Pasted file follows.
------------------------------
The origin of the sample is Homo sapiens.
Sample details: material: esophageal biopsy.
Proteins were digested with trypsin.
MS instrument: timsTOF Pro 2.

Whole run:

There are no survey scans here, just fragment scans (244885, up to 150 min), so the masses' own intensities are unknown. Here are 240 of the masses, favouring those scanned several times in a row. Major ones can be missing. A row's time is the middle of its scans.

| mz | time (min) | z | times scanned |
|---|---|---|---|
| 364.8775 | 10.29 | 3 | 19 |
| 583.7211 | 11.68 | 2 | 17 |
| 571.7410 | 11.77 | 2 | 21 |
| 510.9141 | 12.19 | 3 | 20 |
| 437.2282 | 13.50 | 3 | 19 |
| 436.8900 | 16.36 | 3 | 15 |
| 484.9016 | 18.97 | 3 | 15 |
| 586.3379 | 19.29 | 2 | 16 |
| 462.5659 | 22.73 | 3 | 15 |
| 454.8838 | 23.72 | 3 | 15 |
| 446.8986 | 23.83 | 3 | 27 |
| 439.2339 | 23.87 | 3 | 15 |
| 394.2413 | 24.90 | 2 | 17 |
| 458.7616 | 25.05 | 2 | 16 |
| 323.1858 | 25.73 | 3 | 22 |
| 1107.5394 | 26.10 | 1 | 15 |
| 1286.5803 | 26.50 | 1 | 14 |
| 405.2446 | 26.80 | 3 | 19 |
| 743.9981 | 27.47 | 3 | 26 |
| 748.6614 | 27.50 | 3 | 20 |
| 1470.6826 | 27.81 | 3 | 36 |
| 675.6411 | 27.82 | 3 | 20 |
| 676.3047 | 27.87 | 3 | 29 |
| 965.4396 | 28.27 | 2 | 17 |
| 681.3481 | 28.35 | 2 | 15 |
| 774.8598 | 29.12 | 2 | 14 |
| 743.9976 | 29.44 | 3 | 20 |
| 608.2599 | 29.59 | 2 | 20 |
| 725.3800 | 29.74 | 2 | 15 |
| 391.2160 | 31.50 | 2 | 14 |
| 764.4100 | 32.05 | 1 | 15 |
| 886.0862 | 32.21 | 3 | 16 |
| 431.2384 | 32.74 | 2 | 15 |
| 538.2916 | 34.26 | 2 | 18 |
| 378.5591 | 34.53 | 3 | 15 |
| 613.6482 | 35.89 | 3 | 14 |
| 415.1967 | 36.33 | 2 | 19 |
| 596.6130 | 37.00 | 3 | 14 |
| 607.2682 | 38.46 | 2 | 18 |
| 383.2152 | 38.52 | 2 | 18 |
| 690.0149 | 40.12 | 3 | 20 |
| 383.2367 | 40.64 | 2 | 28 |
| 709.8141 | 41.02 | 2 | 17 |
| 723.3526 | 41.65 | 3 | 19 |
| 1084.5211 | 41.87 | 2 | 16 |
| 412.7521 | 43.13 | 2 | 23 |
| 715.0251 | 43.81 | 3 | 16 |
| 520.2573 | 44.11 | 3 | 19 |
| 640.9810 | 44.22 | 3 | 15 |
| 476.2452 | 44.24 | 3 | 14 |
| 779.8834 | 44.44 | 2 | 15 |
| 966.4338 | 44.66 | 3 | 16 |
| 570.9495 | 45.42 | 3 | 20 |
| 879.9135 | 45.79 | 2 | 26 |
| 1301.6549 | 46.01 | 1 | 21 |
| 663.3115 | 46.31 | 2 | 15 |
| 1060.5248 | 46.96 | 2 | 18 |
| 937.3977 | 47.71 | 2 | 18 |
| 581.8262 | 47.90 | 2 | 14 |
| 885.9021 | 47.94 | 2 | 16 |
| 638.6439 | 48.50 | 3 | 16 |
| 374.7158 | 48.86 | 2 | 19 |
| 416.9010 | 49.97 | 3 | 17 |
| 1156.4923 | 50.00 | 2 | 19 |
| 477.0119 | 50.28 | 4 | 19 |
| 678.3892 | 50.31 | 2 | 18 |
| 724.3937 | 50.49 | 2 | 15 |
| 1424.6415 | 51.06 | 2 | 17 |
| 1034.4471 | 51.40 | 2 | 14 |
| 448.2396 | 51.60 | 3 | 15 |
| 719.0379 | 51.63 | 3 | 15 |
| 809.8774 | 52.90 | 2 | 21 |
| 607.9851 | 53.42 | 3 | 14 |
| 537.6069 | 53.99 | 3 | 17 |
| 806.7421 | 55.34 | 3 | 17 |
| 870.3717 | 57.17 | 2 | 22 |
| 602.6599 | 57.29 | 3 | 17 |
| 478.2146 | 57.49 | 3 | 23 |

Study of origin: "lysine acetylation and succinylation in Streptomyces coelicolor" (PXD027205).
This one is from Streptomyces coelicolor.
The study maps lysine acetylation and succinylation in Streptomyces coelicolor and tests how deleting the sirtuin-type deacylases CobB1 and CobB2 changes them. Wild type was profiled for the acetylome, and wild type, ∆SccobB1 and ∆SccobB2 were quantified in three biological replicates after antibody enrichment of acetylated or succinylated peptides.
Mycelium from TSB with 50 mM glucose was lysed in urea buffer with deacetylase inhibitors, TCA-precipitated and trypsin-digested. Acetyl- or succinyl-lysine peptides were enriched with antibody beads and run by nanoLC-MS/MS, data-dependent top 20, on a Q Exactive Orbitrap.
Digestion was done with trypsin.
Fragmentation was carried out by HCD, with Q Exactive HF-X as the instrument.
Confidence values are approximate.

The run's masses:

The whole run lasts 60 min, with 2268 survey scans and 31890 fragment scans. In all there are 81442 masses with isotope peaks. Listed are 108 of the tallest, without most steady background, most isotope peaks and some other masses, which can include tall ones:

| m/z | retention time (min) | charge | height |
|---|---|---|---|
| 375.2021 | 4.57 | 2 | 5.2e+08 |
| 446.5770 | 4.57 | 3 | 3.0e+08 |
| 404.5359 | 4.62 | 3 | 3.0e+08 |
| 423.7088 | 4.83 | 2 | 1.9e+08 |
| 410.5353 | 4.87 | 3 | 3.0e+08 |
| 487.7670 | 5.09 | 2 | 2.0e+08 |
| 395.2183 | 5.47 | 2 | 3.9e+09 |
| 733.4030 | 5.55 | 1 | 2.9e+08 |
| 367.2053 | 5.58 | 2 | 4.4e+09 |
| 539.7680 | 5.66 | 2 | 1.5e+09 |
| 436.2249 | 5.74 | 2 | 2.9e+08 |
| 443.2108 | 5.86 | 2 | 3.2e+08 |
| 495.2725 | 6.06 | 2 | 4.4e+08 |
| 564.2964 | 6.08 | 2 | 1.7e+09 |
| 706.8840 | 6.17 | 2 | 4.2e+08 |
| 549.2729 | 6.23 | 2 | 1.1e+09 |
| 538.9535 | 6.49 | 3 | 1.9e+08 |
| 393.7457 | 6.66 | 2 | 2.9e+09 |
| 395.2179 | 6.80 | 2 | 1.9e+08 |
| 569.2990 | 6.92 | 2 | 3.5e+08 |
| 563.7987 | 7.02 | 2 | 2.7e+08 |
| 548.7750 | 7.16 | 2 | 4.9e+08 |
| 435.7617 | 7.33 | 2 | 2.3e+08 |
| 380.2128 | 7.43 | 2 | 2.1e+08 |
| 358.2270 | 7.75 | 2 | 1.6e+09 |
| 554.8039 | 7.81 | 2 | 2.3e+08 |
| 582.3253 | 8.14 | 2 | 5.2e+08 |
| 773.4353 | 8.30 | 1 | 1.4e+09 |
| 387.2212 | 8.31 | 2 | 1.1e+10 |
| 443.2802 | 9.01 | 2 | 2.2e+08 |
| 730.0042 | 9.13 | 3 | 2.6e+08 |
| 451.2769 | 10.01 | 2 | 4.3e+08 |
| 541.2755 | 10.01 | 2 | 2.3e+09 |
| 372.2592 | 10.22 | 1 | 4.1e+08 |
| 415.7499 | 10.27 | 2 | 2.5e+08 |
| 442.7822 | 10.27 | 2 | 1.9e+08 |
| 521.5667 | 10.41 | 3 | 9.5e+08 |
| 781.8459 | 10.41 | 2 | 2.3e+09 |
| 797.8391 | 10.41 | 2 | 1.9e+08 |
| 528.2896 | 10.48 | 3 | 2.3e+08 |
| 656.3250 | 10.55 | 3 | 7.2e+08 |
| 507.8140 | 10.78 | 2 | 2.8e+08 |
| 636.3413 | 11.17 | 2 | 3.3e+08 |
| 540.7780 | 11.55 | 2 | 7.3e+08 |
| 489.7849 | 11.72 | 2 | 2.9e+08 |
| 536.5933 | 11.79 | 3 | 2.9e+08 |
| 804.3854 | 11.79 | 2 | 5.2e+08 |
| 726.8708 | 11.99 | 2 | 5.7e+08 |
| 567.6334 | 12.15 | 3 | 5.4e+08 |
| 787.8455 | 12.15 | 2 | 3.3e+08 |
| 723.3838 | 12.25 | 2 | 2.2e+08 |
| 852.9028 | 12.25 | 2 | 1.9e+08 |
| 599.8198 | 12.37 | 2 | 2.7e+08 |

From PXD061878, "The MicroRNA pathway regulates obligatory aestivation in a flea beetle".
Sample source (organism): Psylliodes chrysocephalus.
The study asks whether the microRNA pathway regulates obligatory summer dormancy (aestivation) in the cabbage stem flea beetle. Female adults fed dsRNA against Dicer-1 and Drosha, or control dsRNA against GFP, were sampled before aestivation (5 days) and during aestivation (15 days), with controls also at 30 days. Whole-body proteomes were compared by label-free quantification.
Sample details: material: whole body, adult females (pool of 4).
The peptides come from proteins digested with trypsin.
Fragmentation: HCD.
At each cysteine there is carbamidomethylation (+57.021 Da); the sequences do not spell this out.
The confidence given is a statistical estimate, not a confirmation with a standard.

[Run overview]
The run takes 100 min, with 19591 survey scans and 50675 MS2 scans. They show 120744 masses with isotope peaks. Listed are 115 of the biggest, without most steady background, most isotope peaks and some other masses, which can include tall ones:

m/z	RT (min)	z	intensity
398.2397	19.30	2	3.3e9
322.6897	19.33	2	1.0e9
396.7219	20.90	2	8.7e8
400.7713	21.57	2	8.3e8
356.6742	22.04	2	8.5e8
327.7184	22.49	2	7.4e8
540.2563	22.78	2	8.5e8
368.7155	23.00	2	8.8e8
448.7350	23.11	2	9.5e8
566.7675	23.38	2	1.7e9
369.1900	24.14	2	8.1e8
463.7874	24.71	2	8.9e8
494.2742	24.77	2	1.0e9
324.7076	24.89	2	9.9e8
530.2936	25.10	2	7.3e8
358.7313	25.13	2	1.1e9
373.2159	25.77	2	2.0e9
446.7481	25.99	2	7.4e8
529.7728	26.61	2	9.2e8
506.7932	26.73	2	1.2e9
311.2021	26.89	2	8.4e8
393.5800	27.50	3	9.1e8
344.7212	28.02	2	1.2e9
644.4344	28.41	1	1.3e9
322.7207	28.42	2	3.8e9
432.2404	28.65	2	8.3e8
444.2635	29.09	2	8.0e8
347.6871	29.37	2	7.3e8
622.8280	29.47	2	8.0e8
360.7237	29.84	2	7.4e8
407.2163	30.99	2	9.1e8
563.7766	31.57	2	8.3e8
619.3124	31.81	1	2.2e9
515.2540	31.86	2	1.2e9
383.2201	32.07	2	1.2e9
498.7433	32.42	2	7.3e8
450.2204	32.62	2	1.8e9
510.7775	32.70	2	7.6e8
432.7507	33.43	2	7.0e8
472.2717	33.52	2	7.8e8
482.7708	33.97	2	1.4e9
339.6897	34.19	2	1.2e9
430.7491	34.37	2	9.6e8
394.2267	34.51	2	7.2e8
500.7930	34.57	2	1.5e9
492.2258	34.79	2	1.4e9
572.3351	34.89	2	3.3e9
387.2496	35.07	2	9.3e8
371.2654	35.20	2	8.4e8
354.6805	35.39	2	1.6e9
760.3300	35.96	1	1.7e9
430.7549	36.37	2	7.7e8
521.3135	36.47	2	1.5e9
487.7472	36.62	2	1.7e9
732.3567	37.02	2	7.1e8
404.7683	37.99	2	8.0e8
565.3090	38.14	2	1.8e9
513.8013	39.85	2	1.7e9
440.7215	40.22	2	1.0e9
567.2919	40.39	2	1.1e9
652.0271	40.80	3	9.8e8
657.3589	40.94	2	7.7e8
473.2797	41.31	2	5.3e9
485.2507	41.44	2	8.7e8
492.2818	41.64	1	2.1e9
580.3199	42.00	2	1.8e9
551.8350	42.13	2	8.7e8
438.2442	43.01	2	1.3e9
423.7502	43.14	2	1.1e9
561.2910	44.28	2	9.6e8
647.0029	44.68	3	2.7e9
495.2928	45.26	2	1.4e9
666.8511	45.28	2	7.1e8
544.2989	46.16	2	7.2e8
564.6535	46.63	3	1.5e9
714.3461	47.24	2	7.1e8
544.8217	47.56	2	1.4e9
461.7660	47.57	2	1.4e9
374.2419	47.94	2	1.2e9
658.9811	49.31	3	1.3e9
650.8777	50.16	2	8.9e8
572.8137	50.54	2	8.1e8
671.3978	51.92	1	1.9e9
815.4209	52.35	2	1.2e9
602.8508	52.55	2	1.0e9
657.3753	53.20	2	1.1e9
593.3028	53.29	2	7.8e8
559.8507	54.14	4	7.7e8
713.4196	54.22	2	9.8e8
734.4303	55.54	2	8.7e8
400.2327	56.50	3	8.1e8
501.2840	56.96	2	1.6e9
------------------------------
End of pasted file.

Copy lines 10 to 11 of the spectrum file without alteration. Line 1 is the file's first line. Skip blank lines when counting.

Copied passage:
| 583.7211 | 11.68 | 2 | 17 |
| 571.7410 | 11.77 | 2 | 21 |